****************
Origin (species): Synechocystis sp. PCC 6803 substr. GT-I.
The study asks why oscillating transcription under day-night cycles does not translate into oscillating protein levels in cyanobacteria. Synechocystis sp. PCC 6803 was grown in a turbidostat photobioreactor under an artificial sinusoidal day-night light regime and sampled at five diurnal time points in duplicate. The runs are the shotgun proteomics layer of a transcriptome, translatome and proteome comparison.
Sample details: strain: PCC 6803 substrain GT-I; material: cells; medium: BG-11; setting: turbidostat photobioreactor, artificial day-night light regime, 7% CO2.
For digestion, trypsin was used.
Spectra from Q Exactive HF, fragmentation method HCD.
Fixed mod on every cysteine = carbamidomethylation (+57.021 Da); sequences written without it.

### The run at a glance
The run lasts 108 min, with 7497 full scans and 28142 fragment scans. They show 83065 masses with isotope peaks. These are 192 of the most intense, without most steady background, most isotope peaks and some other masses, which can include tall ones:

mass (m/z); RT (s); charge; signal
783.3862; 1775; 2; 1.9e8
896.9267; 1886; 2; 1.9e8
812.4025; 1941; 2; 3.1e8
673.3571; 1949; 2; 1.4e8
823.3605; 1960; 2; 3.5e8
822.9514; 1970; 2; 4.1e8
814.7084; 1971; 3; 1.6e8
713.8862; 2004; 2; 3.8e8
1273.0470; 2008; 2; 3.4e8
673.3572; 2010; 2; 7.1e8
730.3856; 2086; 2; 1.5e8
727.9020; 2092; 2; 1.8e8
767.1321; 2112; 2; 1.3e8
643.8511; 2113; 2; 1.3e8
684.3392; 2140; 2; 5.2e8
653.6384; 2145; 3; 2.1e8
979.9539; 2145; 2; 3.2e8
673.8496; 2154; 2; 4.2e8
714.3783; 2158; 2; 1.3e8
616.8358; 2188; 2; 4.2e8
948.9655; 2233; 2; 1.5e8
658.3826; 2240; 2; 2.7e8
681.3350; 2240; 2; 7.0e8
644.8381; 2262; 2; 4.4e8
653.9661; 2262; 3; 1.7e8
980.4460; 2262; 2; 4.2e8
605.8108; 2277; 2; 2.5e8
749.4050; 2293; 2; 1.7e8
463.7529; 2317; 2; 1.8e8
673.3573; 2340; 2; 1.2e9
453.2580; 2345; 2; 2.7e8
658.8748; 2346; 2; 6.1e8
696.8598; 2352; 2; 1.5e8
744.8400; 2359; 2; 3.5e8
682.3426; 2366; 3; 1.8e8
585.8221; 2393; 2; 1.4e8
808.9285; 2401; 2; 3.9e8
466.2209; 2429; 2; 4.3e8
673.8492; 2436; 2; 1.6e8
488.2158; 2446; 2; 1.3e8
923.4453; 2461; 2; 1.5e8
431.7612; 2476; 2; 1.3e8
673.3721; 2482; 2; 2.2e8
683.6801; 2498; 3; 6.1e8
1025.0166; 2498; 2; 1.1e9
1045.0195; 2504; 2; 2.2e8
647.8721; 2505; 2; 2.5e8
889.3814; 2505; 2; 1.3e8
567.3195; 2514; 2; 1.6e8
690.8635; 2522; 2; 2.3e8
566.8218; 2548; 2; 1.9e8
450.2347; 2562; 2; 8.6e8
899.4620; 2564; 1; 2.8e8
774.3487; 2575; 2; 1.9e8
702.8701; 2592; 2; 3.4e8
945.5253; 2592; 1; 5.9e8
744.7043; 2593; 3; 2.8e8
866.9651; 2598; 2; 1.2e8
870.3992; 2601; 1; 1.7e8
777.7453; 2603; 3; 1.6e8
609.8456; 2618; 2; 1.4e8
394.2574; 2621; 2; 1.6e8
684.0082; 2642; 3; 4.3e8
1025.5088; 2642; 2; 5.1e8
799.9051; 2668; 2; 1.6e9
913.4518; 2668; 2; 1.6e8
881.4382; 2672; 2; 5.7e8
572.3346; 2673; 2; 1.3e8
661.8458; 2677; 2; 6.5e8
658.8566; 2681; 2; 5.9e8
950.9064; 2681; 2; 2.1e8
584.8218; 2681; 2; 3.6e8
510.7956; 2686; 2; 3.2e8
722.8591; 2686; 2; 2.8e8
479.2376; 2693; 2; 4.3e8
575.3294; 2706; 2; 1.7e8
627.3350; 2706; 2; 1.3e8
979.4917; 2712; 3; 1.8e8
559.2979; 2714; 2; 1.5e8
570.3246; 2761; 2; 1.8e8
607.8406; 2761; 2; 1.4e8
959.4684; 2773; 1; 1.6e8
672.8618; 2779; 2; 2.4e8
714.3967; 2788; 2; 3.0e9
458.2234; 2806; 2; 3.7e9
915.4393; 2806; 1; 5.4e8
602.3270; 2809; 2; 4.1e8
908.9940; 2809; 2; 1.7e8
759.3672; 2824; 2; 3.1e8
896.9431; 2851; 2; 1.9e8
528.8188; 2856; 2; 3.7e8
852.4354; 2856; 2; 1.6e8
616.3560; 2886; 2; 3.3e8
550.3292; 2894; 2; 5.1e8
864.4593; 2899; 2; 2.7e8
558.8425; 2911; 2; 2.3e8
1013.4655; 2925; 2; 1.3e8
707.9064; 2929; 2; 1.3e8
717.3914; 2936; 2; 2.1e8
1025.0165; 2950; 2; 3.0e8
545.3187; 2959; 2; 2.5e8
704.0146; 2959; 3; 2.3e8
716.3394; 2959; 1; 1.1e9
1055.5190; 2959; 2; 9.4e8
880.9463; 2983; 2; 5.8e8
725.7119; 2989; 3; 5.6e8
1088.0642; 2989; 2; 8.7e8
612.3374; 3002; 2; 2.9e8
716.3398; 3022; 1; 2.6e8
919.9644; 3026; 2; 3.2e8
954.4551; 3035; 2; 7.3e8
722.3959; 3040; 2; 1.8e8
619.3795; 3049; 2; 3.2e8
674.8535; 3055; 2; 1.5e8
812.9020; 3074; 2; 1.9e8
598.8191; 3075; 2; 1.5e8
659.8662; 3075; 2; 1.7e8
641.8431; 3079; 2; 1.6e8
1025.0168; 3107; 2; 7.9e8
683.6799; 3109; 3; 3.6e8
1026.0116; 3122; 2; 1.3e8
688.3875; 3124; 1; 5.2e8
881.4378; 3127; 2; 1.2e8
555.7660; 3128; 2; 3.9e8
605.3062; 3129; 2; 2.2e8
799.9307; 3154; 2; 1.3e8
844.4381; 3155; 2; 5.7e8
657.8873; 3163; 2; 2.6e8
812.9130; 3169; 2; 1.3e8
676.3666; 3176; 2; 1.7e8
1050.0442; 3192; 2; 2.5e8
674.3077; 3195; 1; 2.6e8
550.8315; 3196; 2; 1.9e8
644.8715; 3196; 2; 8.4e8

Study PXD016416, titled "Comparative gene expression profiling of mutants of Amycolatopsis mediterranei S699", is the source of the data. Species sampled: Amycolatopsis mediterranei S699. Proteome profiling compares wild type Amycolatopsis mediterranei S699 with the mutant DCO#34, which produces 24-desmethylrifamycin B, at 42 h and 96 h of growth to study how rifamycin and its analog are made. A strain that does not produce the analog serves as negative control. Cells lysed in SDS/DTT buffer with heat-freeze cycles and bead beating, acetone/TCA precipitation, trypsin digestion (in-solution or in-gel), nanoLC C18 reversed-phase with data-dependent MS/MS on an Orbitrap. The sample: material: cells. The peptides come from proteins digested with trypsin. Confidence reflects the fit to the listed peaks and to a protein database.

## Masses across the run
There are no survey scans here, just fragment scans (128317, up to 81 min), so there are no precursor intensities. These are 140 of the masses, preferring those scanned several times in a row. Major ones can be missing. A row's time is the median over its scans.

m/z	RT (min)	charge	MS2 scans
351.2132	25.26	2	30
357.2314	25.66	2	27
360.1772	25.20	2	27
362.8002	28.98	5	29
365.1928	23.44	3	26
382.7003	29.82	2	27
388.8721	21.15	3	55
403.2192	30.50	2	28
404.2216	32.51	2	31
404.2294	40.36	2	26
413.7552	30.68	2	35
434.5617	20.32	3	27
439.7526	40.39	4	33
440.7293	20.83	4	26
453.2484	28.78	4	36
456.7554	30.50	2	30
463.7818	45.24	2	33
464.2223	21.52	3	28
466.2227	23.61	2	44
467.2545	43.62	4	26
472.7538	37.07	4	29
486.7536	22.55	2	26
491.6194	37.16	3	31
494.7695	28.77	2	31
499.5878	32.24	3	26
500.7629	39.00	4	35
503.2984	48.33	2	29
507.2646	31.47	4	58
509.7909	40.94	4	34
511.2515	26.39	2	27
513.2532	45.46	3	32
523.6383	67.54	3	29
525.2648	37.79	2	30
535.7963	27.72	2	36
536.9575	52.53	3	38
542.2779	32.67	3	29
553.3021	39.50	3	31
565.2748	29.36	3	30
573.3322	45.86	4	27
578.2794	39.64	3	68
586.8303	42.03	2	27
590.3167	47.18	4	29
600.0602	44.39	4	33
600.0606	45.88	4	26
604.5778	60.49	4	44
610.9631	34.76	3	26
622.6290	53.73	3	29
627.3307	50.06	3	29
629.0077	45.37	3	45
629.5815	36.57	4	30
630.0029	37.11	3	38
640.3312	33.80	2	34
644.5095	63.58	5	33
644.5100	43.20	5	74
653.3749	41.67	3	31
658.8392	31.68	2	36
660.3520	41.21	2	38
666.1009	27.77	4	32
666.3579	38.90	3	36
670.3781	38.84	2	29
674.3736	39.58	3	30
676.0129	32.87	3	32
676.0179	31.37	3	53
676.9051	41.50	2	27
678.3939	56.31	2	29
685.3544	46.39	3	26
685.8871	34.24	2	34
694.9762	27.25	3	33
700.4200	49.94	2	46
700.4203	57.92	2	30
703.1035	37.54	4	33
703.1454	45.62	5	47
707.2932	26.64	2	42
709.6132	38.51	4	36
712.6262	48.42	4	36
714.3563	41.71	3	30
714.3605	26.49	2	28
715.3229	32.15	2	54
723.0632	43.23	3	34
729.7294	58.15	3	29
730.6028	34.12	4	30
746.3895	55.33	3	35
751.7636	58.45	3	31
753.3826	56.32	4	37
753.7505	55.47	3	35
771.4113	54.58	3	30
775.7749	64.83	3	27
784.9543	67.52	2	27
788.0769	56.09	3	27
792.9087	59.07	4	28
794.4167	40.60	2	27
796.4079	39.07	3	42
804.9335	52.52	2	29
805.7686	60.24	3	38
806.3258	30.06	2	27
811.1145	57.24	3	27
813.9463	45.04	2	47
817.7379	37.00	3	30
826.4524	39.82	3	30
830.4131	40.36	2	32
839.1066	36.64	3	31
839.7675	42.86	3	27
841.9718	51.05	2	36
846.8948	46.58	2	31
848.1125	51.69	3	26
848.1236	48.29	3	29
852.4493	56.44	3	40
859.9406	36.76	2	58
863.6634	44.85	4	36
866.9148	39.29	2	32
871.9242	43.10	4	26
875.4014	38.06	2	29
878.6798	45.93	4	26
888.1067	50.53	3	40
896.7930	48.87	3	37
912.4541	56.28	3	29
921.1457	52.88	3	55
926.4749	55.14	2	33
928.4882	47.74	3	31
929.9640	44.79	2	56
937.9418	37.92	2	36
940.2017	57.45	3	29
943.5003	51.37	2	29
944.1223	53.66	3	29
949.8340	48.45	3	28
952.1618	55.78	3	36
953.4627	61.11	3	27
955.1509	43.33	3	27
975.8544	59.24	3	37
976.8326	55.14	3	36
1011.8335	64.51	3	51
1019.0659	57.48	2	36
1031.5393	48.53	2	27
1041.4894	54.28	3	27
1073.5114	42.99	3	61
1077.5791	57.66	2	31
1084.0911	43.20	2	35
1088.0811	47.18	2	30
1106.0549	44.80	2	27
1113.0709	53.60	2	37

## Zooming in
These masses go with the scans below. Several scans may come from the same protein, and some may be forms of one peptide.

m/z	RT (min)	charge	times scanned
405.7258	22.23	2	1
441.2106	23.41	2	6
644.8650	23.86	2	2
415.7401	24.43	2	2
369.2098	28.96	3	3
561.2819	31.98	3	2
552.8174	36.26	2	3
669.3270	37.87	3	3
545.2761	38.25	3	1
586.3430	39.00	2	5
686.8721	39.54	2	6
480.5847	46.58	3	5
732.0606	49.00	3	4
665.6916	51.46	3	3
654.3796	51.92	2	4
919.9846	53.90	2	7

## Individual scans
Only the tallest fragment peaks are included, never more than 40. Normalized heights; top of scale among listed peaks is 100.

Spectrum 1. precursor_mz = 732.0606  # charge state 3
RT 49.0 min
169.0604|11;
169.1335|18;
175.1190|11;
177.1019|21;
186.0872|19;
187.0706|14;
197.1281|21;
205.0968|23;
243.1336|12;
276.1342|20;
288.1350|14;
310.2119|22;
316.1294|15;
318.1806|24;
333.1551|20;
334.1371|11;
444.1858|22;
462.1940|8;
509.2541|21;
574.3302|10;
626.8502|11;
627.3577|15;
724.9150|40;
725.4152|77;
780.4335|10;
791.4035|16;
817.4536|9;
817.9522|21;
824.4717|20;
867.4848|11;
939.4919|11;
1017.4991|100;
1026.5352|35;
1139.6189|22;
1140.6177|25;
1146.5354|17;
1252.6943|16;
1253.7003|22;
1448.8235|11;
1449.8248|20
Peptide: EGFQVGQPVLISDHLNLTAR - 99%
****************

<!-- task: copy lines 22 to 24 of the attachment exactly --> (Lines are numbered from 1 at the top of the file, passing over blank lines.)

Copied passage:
767.1321; 2112; 2; 1.3e8
643.8511; 2113; 2; 1.3e8
684.3392; 2140; 2; 5.2e8